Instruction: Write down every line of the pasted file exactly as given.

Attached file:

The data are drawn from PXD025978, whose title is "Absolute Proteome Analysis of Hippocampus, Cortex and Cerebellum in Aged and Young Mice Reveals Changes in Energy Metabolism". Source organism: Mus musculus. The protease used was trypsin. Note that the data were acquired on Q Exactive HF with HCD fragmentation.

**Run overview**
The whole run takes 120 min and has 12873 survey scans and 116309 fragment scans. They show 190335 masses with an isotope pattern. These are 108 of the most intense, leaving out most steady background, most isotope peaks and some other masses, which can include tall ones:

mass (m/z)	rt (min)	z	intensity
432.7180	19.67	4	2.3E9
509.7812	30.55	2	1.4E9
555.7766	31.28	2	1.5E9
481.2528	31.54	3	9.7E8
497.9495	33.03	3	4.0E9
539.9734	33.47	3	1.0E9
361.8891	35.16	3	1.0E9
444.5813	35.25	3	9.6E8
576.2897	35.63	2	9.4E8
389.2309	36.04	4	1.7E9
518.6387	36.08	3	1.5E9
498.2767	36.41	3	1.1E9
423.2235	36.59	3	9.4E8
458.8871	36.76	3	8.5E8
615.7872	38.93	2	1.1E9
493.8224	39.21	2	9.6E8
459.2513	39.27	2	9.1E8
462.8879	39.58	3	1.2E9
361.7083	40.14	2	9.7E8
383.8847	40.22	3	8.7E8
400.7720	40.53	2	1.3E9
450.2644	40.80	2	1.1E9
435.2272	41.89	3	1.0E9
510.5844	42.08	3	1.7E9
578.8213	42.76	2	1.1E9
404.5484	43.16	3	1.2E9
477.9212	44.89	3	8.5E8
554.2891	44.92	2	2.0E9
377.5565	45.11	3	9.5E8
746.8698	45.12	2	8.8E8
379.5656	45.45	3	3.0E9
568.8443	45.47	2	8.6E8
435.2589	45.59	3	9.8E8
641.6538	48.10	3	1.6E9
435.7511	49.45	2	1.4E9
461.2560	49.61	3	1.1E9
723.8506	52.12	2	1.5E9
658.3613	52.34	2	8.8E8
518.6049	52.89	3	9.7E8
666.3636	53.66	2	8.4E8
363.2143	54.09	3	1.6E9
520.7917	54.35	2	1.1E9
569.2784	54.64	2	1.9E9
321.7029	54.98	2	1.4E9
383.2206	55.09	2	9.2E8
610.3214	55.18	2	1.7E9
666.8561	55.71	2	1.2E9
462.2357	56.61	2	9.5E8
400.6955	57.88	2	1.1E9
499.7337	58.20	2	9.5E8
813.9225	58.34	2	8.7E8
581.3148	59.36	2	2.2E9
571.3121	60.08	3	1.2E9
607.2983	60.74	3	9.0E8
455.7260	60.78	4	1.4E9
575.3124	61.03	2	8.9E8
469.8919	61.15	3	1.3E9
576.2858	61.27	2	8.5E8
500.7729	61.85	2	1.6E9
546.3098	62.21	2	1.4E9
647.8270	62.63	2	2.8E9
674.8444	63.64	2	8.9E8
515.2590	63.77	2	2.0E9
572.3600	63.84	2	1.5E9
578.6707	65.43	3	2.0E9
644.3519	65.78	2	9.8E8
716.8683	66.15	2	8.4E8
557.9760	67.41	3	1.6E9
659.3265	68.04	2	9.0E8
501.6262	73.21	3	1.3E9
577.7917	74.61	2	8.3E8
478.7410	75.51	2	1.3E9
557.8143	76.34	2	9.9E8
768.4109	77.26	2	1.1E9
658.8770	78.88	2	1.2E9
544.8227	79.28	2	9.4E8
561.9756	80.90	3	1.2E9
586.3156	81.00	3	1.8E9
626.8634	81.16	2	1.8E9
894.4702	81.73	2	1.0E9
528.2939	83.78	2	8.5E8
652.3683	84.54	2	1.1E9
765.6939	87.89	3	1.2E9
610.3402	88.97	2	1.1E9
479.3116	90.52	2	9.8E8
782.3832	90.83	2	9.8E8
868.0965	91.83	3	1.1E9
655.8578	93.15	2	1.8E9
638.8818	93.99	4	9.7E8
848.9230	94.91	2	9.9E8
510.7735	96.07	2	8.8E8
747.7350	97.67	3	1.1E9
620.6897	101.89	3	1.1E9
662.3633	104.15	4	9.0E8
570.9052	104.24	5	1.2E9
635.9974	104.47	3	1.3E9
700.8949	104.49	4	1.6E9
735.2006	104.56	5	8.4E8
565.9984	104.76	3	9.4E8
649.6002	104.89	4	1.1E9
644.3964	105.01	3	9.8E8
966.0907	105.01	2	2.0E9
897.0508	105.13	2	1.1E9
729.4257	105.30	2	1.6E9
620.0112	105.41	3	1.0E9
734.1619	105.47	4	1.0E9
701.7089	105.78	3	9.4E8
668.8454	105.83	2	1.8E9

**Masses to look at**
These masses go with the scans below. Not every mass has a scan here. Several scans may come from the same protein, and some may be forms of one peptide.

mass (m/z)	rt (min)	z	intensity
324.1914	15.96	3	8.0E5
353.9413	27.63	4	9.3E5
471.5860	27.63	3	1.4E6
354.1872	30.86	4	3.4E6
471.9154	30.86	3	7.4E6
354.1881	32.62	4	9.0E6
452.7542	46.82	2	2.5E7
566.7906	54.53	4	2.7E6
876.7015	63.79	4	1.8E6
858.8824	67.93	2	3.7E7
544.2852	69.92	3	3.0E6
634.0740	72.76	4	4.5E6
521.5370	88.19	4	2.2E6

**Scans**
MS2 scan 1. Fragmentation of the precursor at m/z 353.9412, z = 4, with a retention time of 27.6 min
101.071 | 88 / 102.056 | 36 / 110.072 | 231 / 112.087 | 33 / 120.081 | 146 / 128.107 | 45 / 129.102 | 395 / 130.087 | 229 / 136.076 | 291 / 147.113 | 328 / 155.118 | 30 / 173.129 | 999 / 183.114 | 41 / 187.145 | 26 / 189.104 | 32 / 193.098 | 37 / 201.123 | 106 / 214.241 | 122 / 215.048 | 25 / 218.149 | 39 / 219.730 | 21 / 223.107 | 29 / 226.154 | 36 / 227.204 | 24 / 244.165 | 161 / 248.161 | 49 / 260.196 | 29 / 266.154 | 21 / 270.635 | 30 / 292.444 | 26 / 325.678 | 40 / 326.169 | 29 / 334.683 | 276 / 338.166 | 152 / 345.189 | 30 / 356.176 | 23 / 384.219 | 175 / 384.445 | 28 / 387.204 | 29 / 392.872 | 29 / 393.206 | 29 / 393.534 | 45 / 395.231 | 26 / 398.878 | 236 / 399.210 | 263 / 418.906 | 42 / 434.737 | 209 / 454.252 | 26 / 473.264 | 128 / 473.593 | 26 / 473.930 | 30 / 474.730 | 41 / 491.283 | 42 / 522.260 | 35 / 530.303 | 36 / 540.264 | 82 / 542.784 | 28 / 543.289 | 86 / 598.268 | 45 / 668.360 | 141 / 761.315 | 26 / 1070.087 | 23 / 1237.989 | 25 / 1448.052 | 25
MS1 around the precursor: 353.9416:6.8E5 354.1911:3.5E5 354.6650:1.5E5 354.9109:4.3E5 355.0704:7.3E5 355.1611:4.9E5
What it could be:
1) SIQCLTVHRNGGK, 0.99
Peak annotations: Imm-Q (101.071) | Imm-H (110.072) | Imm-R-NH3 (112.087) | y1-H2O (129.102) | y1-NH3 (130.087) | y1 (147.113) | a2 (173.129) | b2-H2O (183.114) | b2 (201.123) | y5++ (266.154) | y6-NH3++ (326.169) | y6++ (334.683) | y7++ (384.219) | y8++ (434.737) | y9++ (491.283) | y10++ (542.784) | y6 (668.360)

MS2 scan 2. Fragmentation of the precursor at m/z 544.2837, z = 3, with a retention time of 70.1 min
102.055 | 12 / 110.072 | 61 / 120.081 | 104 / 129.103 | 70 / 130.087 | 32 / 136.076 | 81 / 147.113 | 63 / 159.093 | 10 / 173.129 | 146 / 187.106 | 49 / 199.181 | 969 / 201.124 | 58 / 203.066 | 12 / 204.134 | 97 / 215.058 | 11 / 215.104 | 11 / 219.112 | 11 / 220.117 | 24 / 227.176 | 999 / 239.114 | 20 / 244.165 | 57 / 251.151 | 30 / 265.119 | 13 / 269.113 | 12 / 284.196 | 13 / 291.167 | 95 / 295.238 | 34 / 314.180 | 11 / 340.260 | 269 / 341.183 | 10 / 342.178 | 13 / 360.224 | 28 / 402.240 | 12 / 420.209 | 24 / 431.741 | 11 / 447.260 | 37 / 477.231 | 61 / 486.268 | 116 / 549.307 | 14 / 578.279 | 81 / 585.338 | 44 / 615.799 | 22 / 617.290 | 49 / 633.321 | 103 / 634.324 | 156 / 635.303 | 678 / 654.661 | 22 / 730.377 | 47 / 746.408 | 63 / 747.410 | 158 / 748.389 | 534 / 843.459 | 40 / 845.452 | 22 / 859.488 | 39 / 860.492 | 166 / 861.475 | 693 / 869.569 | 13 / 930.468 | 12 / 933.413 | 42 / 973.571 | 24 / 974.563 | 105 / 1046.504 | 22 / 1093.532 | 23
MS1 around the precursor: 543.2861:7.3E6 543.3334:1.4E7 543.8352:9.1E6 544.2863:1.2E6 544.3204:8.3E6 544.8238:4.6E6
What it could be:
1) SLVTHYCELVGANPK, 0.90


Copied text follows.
The data are drawn from PXD025978, whose title is "Absolute Proteome Analysis of Hippocampus, Cortex and Cerebellum in Aged and Young Mice Reveals Changes in Energy Metabolism". Source organism: Mus musculus. The protease used was trypsin. Note that the data were acquired on Q Exactive HF with HCD fragmentation.

**Run overview**
The whole run takes 120 min and has 12873 survey scans and 116309 fragment scans. They show 190335 masses with an isotope pattern. These are 108 of the most intense, leaving out most steady background, most isotope peaks and some other masses, which can include tall ones:

mass (m/z)	rt (min)	z	intensity
432.7180	19.67	4	2.3E9
509.7812	30.55	2	1.4E9
555.7766	31.28	2	1.5E9
481.2528	31.54	3	9.7E8
497.9495	33.03	3	4.0E9
539.9734	33.47	3	1.0E9
361.8891	35.16	3	1.0E9
444.5813	35.25	3	9.6E8
576.2897	35.63	2	9.4E8
389.2309	36.04	4	1.7E9
518.6387	36.08	3	1.5E9
498.2767	36.41	3	1.1E9
423.2235	36.59	3	9.4E8
458.8871	36.76	3	8.5E8
615.7872	38.93	2	1.1E9
493.8224	39.21	2	9.6E8
459.2513	39.27	2	9.1E8
462.8879	39.58	3	1.2E9
361.7083	40.14	2	9.7E8
383.8847	40.22	3	8.7E8
400.7720	40.53	2	1.3E9
450.2644	40.80	2	1.1E9
435.2272	41.89	3	1.0E9
510.5844	42.08	3	1.7E9
578.8213	42.76	2	1.1E9
404.5484	43.16	3	1.2E9
477.9212	44.89	3	8.5E8
554.2891	44.92	2	2.0E9
377.5565	45.11	3	9.5E8
746.8698	45.12	2	8.8E8
379.5656	45.45	3	3.0E9
568.8443	45.47	2	8.6E8
435.2589	45.59	3	9.8E8
641.6538	48.10	3	1.6E9
435.7511	49.45	2	1.4E9
461.2560	49.61	3	1.1E9
723.8506	52.12	2	1.5E9
658.3613	52.34	2	8.8E8
518.6049	52.89	3	9.7E8
666.3636	53.66	2	8.4E8
363.2143	54.09	3	1.6E9
520.7917	54.35	2	1.1E9
569.2784	54.64	2	1.9E9
321.7029	54.98	2	1.4E9
383.2206	55.09	2	9.2E8
610.3214	55.18	2	1.7E9
666.8561	55.71	2	1.2E9
462.2357	56.61	2	9.5E8
400.6955	57.88	2	1.1E9
499.7337	58.20	2	9.5E8
813.9225	58.34	2	8.7E8
581.3148	59.36	2	2.2E9
571.3121	60.08	3	1.2E9
607.2983	60.74	3	9.0E8
455.7260	60.78	4	1.4E9
575.3124	61.03	2	8.9E8
469.8919	61.15	3	1.3E9
576.2858	61.27	2	8.5E8
500.7729	61.85	2	1.6E9
546.3098	62.21	2	1.4E9
647.8270	62.63	2	2.8E9
674.8444	63.64	2	8.9E8
515.2590	63.77	2	2.0E9
572.3600	63.84	2	1.5E9
578.6707	65.43	3	2.0E9
644.3519	65.78	2	9.8E8
716.8683	66.15	2	8.4E8
557.9760	67.41	3	1.6E9
659.3265	68.04	2	9.0E8
501.6262	73.21	3	1.3E9
577.7917	74.61	2	8.3E8
478.7410	75.51	2	1.3E9
557.8143	76.34	2	9.9E8
768.4109	77.26	2	1.1E9
658.8770	78.88	2	1.2E9
544.8227	79.28	2	9.4E8
561.9756	80.90	3	1.2E9
586.3156	81.00	3	1.8E9
626.8634	81.16	2	1.8E9
894.4702	81.73	2	1.0E9
528.2939	83.78	2	8.5E8
652.3683	84.54	2	1.1E9
765.6939	87.89	3	1.2E9
610.3402	88.97	2	1.1E9
479.3116	90.52	2	9.8E8
782.3832	90.83	2	9.8E8
868.0965	91.83	3	1.1E9
655.8578	93.15	2	1.8E9
638.8818	93.99	4	9.7E8
848.9230	94.91	2	9.9E8
510.7735	96.07	2	8.8E8
747.7350	97.67	3	1.1E9
620.6897	101.89	3	1.1E9
662.3633	104.15	4	9.0E8
570.9052	104.24	5	1.2E9
635.9974	104.47	3	1.3E9
700.8949	104.49	4	1.6E9
735.2006	104.56	5	8.4E8
565.9984	104.76	3	9.4E8
649.6002	104.89	4	1.1E9
644.3964	105.01	3	9.8E8
966.0907	105.01	2	2.0E9
897.0508	105.13	2	1.1E9
729.4257	105.30	2	1.6E9
620.0112	105.41	3	1.0E9
734.1619	105.47	4	1.0E9
701.7089	105.78	3	9.4E8
668.8454	105.83	2	1.8E9

**Masses to look at**
These masses go with the scans below. Not every mass has a scan here. Several scans may come from the same protein, and some may be forms of one peptide.

mass (m/z)	rt (min)	z	intensity
324.1914	15.96	3	8.0E5
353.9413	27.63	4	9.3E5
471.5860	27.63	3	1.4E6
354.1872	30.86	4	3.4E6
471.9154	30.86	3	7.4E6
354.1881	32.62	4	9.0E6
452.7542	46.82	2	2.5E7
566.7906	54.53	4	2.7E6
876.7015	63.79	4	1.8E6
858.8824	67.93	2	3.7E7
544.2852	69.92	3	3.0E6
634.0740	72.76	4	4.5E6
521.5370	88.19	4	2.2E6

**Scans**
MS2 scan 1. Fragmentation of the precursor at m/z 353.9412, z = 4, with a retention time of 27.6 min
101.071 | 88 / 102.056 | 36 / 110.072 | 231 / 112.087 | 33 / 120.081 | 146 / 128.107 | 45 / 129.102 | 395 / 130.087 | 229 / 136.076 | 291 / 147.113 | 328 / 155.118 | 30 / 173.129 | 999 / 183.114 | 41 / 187.145 | 26 / 189.104 | 32 / 193.098 | 37 / 201.123 | 106 / 214.241 | 122 / 215.048 | 25 / 218.149 | 39 / 219.730 | 21 / 223.107 | 29 / 226.154 | 36 / 227.204 | 24 / 244.165 | 161 / 248.161 | 49 / 260.196 | 29 / 266.154 | 21 / 270.635 | 30 / 292.444 | 26 / 325.678 | 40 / 326.169 | 29 / 334.683 | 276 / 338.166 | 152 / 345.189 | 30 / 356.176 | 23 / 384.219 | 175 / 384.445 | 28 / 387.204 | 29 / 392.872 | 29 / 393.206 | 29 / 393.534 | 45 / 395.231 | 26 / 398.878 | 236 / 399.210 | 263 / 418.906 | 42 / 434.737 | 209 / 454.252 | 26 / 473.264 | 128 / 473.593 | 26 / 473.930 | 30 / 474.730 | 41 / 491.283 | 42 / 522.260 | 35 / 530.303 | 36 / 540.264 | 82 / 542.784 | 28 / 543.289 | 86 / 598.268 | 45 / 668.360 | 141 / 761.315 | 26 / 1070.087 | 23 / 1237.989 | 25 / 1448.052 | 25
MS1 around the precursor: 353.9416:6.8E5 354.1911:3.5E5 354.6650:1.5E5 354.9109:4.3E5 355.0704:7.3E5 355.1611:4.9E5
What it could be:
1) SIQCLTVHRNGGK, 0.99
Peak annotations: Imm-Q (101.071) | Imm-H (110.072) | Imm-R-NH3 (112.087) | y1-H2O (129.102) | y1-NH3 (130.087) | y1 (147.113) | a2 (173.129) | b2-H2O (183.114) | b2 (201.123) | y5++ (266.154) | y6-NH3++ (326.169) | y6++ (334.683) | y7++ (384.219) | y8++ (434.737) | y9++ (491.283) | y10++ (542.784) | y6 (668.360)

MS2 scan 2. Fragmentation of the precursor at m/z 544.2837, z = 3, with a retention time of 70.1 min
102.055 | 12 / 110.072 | 61 / 120.081 | 104 / 129.103 | 70 / 130.087 | 32 / 136.076 | 81 / 147.113 | 63 / 159.093 | 10 / 173.129 | 146 / 187.106 | 49 / 199.181 | 969 / 201.124 | 58 / 203.066 | 12 / 204.134 | 97 / 215.058 | 11 / 215.104 | 11 / 219.112 | 11 / 220.117 | 24 / 227.176 | 999 / 239.114 | 20 / 244.165 | 57 / 251.151 | 30 / 265.119 | 13 / 269.113 | 12 / 284.196 | 13 / 291.167 | 95 / 295.238 | 34 / 314.180 | 11 / 340.260 | 269 / 341.183 | 10 / 342.178 | 13 / 360.224 | 28 / 402.240 | 12 / 420.209 | 24 / 431.741 | 11 / 447.260 | 37 / 477.231 | 61 / 486.268 | 116 / 549.307 | 14 / 578.279 | 81 / 585.338 | 44 / 615.799 | 22 / 617.290 | 49 / 633.321 | 103 / 634.324 | 156 / 635.303 | 678 / 654.661 | 22 / 730.377 | 47 / 746.408 | 63 / 747.410 | 158 / 748.389 | 534 / 843.459 | 40 / 845.452 | 22 / 859.488 | 39 / 860.492 | 166 / 861.475 | 693 / 869.569 | 13 / 930.468 | 12 / 933.413 | 42 / 973.571 | 24 / 974.563 | 105 / 1046.504 | 22 / 1093.532 | 23
MS1 around the precursor: 543.2861:7.3E6 543.3334:1.4E7 543.8352:9.1E6 544.2863:1.2E6 544.3204:8.3E6 544.8238:4.6E6
What it could be:
1) SLVTHYCELVGANPK, 0.90